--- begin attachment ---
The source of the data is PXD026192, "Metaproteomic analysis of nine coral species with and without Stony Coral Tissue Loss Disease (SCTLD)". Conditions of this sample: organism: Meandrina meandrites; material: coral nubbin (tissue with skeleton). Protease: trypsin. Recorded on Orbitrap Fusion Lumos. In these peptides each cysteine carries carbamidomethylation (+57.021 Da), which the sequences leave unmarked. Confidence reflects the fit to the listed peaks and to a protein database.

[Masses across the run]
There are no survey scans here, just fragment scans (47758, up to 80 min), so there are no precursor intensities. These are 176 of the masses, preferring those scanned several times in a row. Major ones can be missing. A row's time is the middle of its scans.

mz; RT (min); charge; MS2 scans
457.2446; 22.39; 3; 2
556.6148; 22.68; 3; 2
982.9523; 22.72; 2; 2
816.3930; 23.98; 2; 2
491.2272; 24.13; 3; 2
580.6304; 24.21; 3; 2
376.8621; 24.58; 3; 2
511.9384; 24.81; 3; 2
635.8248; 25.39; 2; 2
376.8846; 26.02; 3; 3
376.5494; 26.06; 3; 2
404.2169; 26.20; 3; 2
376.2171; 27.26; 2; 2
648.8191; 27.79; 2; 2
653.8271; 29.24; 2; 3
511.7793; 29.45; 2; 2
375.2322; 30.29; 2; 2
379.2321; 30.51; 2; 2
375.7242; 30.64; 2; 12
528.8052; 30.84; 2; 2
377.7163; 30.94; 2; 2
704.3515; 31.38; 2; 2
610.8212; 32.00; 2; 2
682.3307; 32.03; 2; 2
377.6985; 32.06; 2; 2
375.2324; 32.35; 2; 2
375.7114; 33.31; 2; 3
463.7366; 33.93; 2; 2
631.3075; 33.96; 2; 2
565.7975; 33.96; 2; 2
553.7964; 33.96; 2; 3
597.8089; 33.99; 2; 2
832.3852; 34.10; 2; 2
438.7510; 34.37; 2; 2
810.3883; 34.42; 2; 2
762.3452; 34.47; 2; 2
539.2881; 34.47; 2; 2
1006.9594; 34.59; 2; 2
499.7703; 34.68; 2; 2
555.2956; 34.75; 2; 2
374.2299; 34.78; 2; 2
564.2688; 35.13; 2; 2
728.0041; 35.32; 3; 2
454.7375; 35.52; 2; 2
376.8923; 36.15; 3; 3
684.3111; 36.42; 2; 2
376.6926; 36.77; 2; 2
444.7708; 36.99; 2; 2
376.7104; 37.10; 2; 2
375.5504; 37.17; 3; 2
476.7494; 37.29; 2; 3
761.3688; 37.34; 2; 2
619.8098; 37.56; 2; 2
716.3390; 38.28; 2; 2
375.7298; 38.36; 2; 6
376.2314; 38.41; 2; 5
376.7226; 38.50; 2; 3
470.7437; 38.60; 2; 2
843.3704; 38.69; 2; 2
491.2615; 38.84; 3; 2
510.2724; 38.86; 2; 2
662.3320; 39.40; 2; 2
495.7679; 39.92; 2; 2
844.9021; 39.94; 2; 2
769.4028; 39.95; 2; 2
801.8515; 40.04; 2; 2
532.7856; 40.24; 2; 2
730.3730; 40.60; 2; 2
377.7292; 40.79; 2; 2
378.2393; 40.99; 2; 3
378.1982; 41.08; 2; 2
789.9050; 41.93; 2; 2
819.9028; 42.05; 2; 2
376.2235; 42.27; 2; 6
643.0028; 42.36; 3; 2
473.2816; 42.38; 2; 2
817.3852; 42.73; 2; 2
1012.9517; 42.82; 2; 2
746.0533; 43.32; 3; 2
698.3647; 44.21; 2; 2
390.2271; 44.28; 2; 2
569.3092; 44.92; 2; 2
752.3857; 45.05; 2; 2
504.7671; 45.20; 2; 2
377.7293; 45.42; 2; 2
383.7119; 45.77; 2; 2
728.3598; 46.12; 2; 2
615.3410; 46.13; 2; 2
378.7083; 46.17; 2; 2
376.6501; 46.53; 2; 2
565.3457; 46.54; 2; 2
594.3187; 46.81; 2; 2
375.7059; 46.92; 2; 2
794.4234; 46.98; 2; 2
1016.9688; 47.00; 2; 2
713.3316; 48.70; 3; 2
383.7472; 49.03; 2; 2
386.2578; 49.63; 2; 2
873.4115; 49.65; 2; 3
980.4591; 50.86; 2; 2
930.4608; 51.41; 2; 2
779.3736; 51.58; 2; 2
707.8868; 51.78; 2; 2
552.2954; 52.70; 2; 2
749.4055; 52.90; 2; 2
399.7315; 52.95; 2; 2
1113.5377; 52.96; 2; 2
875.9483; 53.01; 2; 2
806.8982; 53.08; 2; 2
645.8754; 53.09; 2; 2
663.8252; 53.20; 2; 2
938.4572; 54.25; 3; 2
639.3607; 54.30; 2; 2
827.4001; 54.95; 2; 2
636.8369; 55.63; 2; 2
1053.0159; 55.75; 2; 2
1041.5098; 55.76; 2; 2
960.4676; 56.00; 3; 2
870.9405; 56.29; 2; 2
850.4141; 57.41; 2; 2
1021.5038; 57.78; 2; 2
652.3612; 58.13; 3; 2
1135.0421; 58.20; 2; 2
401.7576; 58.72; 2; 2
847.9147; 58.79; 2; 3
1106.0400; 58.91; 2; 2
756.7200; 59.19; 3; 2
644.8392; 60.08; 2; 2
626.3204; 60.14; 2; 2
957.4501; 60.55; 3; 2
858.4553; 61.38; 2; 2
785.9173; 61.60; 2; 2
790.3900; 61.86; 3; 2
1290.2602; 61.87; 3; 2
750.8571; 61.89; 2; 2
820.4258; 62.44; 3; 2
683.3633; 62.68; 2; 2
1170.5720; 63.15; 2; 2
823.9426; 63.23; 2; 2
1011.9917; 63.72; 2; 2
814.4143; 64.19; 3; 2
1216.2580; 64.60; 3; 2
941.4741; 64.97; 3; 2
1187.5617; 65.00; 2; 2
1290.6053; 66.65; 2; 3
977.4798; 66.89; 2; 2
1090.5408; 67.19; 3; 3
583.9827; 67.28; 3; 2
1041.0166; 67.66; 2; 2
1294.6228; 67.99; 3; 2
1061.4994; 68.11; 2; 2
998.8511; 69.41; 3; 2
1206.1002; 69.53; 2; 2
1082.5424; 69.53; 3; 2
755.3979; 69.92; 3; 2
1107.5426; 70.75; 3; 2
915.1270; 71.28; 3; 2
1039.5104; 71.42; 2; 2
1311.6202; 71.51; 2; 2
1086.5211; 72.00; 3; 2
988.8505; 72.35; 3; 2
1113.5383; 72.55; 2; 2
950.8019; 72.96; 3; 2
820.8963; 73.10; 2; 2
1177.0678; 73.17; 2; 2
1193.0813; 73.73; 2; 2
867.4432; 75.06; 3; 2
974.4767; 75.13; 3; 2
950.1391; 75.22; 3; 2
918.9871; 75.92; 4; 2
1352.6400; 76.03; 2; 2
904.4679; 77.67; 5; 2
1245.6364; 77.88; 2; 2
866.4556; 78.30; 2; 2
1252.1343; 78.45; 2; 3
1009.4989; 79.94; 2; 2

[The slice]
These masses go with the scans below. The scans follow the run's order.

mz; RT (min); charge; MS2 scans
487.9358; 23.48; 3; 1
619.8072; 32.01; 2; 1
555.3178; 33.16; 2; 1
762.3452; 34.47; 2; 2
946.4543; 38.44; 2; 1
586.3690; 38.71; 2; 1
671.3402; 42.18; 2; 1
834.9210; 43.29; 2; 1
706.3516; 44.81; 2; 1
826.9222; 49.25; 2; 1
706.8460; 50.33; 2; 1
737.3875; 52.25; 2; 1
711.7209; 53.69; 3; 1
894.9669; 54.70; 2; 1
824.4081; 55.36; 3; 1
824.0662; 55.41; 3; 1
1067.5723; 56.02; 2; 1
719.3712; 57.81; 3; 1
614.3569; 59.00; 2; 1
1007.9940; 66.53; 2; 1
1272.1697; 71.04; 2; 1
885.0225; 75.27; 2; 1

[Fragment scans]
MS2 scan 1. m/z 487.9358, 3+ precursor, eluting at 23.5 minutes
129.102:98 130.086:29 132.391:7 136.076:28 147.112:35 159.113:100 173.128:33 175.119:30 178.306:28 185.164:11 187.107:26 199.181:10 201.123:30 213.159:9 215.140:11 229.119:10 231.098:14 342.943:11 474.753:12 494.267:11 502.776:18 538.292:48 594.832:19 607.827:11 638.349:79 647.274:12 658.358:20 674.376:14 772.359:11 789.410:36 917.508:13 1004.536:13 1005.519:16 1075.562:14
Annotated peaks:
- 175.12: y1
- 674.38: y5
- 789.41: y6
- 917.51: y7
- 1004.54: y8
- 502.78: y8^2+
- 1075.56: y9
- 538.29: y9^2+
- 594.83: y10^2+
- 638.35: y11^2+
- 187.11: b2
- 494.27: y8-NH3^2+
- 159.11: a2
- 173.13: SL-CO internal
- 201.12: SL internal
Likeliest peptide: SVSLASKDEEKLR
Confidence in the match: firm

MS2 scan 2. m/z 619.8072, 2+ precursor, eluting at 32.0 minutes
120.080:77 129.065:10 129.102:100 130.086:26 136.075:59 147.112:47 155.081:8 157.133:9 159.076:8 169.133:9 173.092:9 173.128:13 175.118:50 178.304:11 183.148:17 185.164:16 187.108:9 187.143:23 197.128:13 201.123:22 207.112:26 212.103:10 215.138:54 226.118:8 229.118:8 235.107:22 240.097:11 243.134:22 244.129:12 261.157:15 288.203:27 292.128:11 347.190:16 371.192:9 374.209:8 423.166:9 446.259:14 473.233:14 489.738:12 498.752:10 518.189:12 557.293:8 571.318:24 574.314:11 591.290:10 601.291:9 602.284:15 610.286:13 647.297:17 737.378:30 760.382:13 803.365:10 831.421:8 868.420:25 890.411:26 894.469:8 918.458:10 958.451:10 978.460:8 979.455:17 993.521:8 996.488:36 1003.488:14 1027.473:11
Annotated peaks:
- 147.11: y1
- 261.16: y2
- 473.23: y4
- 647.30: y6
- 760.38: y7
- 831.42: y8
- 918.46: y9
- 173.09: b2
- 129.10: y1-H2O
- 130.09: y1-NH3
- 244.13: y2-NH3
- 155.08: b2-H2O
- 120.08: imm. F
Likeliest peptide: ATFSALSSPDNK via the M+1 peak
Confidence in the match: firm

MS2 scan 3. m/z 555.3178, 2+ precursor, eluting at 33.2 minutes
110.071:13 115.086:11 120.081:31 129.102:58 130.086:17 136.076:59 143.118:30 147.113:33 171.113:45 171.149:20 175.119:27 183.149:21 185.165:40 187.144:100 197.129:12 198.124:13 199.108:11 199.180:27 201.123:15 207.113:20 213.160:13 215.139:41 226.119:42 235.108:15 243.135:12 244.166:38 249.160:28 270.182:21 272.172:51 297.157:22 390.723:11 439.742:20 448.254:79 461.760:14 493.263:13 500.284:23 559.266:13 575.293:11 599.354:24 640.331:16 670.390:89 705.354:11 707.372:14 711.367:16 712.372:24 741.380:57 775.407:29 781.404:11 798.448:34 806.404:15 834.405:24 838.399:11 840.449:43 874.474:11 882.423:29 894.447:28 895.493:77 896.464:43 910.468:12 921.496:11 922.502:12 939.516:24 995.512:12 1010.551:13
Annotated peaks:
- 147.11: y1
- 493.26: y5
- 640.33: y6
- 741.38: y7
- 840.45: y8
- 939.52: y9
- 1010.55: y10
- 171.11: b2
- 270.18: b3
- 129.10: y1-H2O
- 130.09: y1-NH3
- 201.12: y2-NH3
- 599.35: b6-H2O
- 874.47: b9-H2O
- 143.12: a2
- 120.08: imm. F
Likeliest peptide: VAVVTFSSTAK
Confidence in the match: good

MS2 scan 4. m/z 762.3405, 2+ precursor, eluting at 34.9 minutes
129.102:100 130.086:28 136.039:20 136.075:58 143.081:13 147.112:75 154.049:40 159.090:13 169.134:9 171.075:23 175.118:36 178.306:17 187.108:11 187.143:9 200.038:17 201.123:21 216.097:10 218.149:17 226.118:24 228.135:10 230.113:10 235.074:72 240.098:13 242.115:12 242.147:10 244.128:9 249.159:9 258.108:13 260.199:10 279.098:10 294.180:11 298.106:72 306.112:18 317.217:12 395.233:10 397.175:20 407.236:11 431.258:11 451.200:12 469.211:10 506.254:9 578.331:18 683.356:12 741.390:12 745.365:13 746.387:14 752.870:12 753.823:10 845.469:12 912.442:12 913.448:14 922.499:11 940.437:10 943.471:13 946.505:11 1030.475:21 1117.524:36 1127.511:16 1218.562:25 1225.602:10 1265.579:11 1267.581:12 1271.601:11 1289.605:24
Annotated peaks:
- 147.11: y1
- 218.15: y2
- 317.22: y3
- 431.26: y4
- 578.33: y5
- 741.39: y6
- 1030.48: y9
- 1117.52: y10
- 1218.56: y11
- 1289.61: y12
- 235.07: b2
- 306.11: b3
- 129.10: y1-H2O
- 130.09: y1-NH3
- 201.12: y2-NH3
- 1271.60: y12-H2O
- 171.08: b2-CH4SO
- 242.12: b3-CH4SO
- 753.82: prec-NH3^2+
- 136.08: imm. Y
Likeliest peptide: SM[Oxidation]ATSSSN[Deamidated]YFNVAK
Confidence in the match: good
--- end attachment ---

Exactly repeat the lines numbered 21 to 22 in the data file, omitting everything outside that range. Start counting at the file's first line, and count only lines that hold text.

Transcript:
375.2322; 30.29; 2; 2
379.2321; 30.51; 2; 2